Chronic kidney disease (CKD) is increasingly recognized as a global public health problem. CKD affects 10 to 16% of the adult population in Asia, Australia, Europe, and USA. There is now convincing evidence that CKD can be detected using simple laboratory tests, and that treatment can prevent or delay complications of decreased kidney function, slow the progression of kidney disease, and reduce the risk of cardiovascular disease. Data from the CKD Prognosis Consortium has provided a comprehensive evaluation of the associations of eGFR and albuminuria with mortality and kidney outcomes. The Consortium currently consists of 45 cohorts, including 1,555,332 people, from either general, high-risk, or CKD populations (CKD- PC) details here.

Summary of key results:

 1.  Albuminuria and GFR

• Both eGFR and albuminuria are associated independently with risk for mortality, cardiovascular disease mortality, ESRD, AKI and progressive CKD. The incidence rates were higher for mortality than kidney outcomes, but the risk relationships have a similar pattern for all outcomes. In general, the relative risks are higher for kidney outcomes than for mortality, reflecting a greater specificity of association of eGFR and ACR with these outcomes.

• There is a graded in increase in risk for lower levels of eGFR, independent of albuminuria. The risk for all outcomes is relatively constant between eGFR of 75 and 105 ml/min/1.73 m2, with a suggestion of a U-shaped curve for some outcomes. Even for the group with the lowest value of albuminuria, the increased relative risk for all outcomes is significant for eGFR of 60 ml/min/1.73 m2 in the continuous analysis and in the range of 45–59 ml/min/1.73 m2 for the categorical analysis, consistent with the current threshold value of GFR for the definition of CKD (<60 ml/min/1.73 m2). In the range of eGFR 30–59 ml/min/1.73 m2, there is a steep rise in risk with lower eGFR. In the range of eGFR >60 ml/min/1.73 m2, the risk for most outcomes is higher for eGFR between 60 and 74 ml/min/1.73 m2 than for eGFR >75 ml/min/1.73 m2.

• There is a graded increase in risk for higher levels of albuminuria, independent of eGFR, without an apparent threshold value. Increased relative risk is statistically significant for urine ACR >30 mg/g for mortality and kidney outcomes, even when GFR is >60 ml/min per 1.73m2, consistent with the current threshold value for albuminuria (>30 mg/g) as a marker of kidney damage. Increased relative risk at urine ACR of 10–29 mg/g is also apparent, suggesting that levels below the threshold may also warrant increased attention.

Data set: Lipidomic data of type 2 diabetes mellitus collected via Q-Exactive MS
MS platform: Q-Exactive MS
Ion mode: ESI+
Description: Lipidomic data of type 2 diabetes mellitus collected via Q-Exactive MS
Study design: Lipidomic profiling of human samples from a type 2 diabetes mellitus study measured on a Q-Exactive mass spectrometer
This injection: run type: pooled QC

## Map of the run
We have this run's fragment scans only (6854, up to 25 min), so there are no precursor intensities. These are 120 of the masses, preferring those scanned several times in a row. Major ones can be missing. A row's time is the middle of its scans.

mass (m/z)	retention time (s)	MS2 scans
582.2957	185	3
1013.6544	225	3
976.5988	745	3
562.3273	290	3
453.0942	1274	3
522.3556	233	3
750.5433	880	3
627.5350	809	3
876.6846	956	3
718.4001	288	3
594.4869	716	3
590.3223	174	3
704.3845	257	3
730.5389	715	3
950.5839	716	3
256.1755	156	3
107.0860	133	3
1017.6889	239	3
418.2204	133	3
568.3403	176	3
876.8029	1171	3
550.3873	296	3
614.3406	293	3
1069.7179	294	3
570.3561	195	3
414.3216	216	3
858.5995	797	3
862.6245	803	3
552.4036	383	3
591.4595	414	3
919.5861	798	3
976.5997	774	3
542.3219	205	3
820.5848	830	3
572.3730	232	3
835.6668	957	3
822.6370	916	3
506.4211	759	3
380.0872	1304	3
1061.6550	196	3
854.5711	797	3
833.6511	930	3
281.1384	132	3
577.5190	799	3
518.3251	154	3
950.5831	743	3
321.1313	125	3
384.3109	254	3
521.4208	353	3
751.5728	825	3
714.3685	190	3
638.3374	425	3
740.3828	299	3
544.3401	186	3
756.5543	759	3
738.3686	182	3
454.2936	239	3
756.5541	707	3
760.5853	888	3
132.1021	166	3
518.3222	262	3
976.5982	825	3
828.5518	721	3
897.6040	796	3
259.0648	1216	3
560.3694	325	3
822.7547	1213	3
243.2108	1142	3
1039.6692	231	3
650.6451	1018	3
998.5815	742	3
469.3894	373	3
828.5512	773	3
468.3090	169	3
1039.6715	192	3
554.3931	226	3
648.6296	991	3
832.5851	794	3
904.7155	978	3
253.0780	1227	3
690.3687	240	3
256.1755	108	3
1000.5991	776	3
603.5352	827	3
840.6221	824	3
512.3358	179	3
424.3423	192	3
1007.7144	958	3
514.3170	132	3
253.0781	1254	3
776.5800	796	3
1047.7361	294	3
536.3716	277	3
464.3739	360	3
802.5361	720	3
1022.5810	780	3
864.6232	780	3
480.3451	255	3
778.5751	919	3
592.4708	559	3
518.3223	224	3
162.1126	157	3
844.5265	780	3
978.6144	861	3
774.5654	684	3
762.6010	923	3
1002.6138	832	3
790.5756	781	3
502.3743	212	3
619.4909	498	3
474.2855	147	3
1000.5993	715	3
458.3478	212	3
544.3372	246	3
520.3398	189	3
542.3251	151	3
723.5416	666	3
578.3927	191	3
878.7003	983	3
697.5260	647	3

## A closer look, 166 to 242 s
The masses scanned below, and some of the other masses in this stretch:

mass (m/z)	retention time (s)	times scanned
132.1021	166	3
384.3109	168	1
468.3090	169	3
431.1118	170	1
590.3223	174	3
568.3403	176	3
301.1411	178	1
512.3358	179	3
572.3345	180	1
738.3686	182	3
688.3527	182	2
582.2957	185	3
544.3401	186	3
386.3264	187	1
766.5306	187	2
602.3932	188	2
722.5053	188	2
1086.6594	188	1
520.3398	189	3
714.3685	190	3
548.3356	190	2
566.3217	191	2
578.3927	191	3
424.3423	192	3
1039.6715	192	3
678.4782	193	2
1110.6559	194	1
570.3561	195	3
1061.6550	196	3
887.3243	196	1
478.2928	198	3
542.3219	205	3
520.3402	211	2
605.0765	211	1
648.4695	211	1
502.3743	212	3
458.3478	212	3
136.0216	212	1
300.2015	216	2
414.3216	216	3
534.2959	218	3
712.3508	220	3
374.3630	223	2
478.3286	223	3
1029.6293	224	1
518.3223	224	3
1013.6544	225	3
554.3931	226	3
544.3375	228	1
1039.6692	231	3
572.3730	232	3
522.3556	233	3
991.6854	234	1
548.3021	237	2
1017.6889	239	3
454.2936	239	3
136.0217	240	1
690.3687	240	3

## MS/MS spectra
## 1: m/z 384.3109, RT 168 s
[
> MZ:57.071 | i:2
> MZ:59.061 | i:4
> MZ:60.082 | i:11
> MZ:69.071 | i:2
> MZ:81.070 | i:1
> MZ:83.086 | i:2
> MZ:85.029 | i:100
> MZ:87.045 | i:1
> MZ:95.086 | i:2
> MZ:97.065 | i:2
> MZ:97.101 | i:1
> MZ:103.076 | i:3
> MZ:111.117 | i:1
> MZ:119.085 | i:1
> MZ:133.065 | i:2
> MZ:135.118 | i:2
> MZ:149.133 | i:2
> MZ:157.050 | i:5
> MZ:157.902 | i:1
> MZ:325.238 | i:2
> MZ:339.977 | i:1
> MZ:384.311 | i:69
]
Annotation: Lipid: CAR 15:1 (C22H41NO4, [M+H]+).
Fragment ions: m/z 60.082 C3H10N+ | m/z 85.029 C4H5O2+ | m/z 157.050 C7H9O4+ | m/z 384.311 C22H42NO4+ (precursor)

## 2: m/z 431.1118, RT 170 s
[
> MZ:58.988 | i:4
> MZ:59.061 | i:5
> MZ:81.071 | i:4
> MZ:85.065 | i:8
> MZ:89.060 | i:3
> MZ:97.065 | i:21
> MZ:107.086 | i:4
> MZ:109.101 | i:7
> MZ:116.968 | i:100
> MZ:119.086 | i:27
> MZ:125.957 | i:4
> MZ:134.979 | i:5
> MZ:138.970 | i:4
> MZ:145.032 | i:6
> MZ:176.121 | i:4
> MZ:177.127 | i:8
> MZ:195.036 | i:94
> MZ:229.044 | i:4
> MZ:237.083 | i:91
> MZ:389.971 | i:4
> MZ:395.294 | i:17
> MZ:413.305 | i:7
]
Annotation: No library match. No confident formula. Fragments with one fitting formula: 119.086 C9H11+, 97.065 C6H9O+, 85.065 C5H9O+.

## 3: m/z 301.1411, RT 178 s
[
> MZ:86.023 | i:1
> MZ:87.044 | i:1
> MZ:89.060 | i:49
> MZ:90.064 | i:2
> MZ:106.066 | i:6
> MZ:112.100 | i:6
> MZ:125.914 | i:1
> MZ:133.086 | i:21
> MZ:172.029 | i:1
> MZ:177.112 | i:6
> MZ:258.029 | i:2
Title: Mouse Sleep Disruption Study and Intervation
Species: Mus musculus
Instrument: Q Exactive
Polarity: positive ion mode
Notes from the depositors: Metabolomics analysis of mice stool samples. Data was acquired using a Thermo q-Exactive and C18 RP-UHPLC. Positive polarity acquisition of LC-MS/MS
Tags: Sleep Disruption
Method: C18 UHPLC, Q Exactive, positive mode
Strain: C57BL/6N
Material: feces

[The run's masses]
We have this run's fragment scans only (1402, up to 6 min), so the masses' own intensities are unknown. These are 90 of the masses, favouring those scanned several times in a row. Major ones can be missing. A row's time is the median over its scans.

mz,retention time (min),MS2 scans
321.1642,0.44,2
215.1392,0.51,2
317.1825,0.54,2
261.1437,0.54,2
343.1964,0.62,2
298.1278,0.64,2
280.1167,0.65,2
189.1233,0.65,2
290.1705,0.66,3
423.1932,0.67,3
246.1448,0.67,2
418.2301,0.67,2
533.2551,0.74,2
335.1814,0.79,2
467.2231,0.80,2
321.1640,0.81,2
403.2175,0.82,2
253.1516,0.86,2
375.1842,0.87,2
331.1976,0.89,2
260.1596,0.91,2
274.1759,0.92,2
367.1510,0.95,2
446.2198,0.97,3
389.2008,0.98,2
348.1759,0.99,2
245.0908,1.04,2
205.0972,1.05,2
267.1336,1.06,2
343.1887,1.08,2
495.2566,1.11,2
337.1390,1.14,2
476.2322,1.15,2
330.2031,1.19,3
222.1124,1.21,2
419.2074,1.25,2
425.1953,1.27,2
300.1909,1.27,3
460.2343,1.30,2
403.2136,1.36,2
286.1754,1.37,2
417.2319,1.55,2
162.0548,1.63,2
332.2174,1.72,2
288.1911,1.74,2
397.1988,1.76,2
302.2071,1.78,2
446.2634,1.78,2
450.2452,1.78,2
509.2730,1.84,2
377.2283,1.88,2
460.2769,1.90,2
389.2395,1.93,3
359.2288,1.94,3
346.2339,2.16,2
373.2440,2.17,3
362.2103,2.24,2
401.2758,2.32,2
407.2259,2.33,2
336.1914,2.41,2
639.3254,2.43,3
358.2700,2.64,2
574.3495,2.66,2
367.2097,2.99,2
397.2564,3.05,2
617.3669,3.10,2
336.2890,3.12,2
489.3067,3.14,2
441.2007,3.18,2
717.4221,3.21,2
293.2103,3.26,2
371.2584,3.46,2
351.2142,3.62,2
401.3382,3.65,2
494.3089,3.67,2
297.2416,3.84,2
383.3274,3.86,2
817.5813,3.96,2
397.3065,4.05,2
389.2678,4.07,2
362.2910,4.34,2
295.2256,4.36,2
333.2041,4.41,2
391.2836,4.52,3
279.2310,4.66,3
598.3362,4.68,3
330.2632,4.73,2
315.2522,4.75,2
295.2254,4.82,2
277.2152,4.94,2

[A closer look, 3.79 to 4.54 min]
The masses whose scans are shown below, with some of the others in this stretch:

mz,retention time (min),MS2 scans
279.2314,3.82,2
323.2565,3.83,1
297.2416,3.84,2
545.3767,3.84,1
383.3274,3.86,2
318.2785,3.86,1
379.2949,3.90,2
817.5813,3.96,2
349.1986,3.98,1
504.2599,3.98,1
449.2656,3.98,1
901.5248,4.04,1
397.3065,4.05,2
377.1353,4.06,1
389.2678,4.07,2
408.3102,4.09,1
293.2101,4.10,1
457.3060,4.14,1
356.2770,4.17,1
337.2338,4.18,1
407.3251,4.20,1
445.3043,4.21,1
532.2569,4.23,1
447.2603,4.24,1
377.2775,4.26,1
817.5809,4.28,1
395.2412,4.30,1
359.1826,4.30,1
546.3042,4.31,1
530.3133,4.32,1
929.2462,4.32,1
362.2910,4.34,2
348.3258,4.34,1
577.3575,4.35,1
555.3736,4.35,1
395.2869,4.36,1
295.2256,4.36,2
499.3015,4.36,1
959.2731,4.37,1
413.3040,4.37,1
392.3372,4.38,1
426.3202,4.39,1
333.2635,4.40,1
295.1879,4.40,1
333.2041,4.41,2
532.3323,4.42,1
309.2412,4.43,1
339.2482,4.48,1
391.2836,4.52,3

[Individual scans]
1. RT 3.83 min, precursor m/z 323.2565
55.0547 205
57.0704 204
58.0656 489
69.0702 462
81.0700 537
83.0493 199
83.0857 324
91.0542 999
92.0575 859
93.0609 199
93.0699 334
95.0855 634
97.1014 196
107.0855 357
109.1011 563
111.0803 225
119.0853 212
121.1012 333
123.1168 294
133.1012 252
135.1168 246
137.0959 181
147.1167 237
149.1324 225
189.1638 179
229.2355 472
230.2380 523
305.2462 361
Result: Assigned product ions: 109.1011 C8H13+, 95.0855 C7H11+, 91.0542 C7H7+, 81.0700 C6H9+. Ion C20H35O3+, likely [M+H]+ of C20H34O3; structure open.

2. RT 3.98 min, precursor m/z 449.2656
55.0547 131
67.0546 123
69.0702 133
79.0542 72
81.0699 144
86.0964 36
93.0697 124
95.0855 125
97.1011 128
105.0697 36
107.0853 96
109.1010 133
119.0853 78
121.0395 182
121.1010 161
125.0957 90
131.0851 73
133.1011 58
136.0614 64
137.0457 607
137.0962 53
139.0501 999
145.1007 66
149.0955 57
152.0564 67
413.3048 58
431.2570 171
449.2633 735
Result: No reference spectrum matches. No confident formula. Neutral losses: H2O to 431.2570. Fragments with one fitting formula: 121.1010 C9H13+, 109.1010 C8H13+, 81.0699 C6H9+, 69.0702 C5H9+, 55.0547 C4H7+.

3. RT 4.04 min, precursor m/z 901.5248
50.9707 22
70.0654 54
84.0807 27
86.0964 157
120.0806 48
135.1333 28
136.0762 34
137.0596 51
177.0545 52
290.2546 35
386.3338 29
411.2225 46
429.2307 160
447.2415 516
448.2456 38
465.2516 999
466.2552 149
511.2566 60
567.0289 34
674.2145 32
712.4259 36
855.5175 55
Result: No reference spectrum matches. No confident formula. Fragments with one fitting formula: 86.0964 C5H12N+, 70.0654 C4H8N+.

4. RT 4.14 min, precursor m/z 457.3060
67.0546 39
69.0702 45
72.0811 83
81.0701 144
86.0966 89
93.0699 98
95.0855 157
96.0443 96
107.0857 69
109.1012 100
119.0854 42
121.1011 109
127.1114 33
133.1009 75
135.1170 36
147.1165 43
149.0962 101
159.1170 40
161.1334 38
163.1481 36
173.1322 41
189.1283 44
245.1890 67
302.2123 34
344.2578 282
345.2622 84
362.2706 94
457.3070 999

2.  Age Effects

Chronic kidney disease (CKD) is prevalent in older individuals, but the risk implications of low eGFR and high albuminuria across the full age range are controversial. The increase in CKD prevalence with age has led some individuals to question whether loss of kidney function is a normal part of the natural aging process and whether the definition of CKD should be modified according to age. Data from CKD-PC found that both low eGFR and high albuminuria are independently associated with mortality and ESRD regardless of age across a wide range of populations. Mortality showed lower relative risk but higher absolute risk differences at older age.

3. eGFR: CKD EPI versus MDRD Study equations

The Modification of Diet in Renal Disease (MDRD) Study equation is widely used for estimating GFR, but the Chronic Kidney Disease Epidemiology Collaboration (CKD-EPI) creatinine equation is now recommended from KDIGO for estimation of GFR (link to GFR page). Data from the CKD-PC was used to compare the prognosis based on eGFR calculated using the CKD-EPI vs. MDRD Study equation for 90,750 study participants. The CKD-EPI creatinine equation classifies fewer individuals as CKD and more accurately categorizes the risk for mortality and ESRD than does the MDRD Study equation across a broad range of populations.

4. eGFR: Cystatin C versus Creatinine equations

eGFR computed using the combination of creatinine and cystatin C (eGFRcr-cys) is more accurate than eGFR computed using either alone (eGFRcr or eGFRcys) (link to GFR page). Data from the CKD-PC was used to compare the prognosis based on eGFR calculated with the use of cystatin C to that of the creatinine-based eGFR in more than 90,000 study participants across a broad range of populations. eGFRcr-cys classifies few individuals as CKD and than does eGFRcr alone. eGFRcys alone or in combination with eGFRcr-cys strengthens the association between the eGFR and the risks of death and end stage renal disease across these diverse populations. The risk of death is increased when the value for both cystatin C based eGFRcr and eGFR are based on combined creatinine and cystatin measurements that are below a threshold of approximately 85 ml per minute per 1.73m2, which is higher than the threshold of 60 ml/min per 1.73 m2 used in the definition of CKD.

Last Updated: July 2014